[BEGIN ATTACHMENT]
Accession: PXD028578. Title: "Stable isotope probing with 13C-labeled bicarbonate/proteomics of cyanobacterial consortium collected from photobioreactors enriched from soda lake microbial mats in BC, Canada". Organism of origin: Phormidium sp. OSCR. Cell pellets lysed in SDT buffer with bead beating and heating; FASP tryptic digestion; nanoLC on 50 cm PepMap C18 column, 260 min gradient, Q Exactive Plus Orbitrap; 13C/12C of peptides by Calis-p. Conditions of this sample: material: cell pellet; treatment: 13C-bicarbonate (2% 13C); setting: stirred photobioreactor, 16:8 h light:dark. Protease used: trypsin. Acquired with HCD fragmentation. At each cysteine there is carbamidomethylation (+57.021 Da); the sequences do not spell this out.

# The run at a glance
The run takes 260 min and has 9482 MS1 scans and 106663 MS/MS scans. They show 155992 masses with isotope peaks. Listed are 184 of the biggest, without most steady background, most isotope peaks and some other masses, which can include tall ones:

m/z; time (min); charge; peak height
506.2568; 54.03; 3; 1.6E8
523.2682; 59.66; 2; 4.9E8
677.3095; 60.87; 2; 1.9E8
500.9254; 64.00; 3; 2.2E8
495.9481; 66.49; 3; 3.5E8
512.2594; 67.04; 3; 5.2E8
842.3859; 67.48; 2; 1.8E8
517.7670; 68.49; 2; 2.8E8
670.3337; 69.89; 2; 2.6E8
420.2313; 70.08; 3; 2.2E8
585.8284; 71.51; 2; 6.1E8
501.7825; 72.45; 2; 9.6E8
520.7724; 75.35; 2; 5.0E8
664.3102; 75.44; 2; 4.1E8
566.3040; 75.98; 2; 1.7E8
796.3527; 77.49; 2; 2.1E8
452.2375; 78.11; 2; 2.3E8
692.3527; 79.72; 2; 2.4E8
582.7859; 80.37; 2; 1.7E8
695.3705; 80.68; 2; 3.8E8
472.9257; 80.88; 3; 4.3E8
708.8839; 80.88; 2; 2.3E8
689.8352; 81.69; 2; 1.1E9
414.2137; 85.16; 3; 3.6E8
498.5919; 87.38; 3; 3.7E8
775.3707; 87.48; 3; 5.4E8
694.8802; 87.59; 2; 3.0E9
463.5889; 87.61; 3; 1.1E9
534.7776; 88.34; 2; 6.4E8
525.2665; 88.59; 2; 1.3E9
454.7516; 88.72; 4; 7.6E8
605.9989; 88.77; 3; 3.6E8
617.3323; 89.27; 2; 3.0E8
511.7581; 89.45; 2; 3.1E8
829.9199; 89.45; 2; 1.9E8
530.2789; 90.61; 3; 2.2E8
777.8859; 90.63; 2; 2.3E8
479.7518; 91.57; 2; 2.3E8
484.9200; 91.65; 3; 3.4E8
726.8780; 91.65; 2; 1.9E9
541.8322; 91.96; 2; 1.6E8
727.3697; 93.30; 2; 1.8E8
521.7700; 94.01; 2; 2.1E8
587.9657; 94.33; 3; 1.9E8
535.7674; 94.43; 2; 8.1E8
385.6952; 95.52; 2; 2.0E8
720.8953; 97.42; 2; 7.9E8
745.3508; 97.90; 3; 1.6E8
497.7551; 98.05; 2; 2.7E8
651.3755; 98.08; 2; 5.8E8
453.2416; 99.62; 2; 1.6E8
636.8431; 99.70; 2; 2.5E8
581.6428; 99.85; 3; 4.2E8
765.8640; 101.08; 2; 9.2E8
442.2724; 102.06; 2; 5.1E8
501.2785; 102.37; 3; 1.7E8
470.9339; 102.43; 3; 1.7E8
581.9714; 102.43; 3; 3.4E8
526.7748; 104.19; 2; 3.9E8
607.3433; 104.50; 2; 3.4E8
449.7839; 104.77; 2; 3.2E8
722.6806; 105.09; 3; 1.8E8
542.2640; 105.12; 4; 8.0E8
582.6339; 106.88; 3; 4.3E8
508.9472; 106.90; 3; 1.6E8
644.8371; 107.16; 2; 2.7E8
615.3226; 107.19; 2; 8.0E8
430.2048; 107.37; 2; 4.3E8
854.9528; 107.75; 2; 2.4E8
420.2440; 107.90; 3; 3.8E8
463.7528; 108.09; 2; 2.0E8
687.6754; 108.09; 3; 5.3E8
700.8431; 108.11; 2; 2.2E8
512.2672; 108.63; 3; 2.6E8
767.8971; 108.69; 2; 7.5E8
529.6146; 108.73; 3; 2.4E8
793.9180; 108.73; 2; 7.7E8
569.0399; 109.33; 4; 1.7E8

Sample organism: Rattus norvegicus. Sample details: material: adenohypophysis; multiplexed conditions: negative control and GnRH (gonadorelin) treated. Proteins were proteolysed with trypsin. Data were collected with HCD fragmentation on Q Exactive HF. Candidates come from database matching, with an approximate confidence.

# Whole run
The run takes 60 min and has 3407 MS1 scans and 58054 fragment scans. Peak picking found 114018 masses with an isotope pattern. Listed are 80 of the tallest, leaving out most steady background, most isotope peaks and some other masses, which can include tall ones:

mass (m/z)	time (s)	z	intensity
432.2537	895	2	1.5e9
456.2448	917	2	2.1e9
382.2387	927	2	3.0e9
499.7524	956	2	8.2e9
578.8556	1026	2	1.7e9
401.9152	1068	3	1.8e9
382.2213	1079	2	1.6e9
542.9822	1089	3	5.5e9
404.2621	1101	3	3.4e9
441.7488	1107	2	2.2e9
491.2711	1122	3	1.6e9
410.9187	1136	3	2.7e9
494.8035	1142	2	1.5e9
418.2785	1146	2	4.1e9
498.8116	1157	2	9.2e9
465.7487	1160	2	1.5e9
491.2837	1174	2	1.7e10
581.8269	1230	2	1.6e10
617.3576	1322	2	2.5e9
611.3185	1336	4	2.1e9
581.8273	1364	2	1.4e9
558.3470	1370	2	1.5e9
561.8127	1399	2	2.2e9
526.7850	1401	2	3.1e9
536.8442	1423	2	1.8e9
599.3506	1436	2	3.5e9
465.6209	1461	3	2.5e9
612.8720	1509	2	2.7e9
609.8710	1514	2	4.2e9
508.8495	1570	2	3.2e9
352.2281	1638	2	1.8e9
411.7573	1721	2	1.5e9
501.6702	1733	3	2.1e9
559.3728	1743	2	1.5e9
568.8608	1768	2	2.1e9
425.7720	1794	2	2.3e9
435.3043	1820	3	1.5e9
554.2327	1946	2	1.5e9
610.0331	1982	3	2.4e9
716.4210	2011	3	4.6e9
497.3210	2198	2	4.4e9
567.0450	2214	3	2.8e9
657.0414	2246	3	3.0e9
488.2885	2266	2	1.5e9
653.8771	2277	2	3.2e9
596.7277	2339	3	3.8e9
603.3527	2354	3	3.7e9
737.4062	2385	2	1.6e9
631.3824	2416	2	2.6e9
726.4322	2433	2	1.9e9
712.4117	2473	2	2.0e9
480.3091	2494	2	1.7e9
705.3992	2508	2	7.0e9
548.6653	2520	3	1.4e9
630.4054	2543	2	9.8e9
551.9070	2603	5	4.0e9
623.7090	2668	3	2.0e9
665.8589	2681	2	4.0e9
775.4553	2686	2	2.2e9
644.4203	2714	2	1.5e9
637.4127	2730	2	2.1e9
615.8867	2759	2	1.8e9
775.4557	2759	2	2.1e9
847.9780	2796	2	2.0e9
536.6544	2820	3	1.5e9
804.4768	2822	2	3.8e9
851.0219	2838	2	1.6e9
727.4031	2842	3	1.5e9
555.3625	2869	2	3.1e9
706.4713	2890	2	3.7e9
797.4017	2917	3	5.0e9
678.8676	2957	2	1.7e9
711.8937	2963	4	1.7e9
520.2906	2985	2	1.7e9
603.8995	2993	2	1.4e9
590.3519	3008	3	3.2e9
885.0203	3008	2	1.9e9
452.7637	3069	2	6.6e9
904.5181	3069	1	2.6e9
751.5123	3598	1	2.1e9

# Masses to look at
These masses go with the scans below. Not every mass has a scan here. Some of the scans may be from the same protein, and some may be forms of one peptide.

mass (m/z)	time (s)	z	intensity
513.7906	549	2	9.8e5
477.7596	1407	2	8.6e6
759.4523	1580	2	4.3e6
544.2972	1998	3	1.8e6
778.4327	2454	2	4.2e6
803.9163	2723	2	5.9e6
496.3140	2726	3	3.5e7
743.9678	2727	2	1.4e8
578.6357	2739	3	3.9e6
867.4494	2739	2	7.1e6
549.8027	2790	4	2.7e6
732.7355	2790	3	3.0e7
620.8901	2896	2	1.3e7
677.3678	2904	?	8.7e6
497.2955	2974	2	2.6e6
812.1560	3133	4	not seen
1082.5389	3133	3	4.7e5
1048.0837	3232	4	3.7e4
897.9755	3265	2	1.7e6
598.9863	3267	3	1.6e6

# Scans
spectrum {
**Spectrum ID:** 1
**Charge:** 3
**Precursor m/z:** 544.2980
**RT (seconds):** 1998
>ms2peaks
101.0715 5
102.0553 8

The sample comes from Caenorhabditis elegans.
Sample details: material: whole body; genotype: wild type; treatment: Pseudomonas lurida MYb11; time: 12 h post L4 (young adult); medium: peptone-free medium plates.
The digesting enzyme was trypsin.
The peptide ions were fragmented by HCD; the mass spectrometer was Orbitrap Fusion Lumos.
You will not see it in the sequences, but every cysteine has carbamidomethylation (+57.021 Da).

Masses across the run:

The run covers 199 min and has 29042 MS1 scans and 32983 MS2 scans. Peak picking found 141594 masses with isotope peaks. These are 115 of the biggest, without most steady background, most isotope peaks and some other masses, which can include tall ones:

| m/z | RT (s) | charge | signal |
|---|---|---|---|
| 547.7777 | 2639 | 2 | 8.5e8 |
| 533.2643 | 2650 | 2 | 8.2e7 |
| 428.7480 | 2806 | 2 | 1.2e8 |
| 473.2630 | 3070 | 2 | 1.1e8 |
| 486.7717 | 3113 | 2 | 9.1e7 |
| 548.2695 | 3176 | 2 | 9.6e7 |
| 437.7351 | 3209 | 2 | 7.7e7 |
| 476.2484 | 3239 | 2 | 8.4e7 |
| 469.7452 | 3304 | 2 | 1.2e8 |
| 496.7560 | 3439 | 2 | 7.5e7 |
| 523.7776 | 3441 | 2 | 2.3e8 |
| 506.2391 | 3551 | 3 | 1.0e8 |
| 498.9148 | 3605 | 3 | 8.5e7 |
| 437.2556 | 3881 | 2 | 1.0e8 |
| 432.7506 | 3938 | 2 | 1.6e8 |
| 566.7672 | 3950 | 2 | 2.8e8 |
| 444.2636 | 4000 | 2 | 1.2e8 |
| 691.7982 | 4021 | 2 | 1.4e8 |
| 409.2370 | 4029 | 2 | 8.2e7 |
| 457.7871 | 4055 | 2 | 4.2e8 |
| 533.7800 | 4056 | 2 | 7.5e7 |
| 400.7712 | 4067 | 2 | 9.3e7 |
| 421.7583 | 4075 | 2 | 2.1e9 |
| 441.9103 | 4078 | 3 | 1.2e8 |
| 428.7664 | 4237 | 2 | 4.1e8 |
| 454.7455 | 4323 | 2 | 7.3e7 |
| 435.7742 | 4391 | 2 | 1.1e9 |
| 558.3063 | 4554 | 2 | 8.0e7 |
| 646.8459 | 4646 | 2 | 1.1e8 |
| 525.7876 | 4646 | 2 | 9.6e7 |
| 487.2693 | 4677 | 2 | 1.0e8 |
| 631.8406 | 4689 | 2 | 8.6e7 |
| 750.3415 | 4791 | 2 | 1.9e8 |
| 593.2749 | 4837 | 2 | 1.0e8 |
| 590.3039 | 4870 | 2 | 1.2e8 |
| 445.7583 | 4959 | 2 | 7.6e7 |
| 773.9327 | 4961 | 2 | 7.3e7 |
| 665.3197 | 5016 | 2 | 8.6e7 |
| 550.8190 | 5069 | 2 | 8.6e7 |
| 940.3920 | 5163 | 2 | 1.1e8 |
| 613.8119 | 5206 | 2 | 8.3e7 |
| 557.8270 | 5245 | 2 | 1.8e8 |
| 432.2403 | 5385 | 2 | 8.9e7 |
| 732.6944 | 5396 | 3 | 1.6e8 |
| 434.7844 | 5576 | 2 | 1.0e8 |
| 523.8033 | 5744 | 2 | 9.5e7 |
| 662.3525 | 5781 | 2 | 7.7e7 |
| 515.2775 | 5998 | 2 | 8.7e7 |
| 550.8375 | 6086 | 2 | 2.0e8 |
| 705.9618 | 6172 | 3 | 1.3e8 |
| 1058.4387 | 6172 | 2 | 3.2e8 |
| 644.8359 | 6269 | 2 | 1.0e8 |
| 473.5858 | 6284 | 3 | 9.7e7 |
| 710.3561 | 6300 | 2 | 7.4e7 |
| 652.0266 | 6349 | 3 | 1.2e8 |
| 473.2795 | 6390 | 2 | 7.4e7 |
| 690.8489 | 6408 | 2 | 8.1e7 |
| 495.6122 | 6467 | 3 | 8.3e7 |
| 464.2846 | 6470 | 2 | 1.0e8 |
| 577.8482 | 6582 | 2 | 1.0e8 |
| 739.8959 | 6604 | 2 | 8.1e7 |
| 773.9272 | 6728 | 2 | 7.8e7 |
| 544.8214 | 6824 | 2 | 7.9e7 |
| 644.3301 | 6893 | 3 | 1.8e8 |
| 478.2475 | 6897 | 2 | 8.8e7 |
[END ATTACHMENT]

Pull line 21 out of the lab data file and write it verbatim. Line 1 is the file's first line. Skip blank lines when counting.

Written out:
452.2375; 78.11; 2; 2.3E8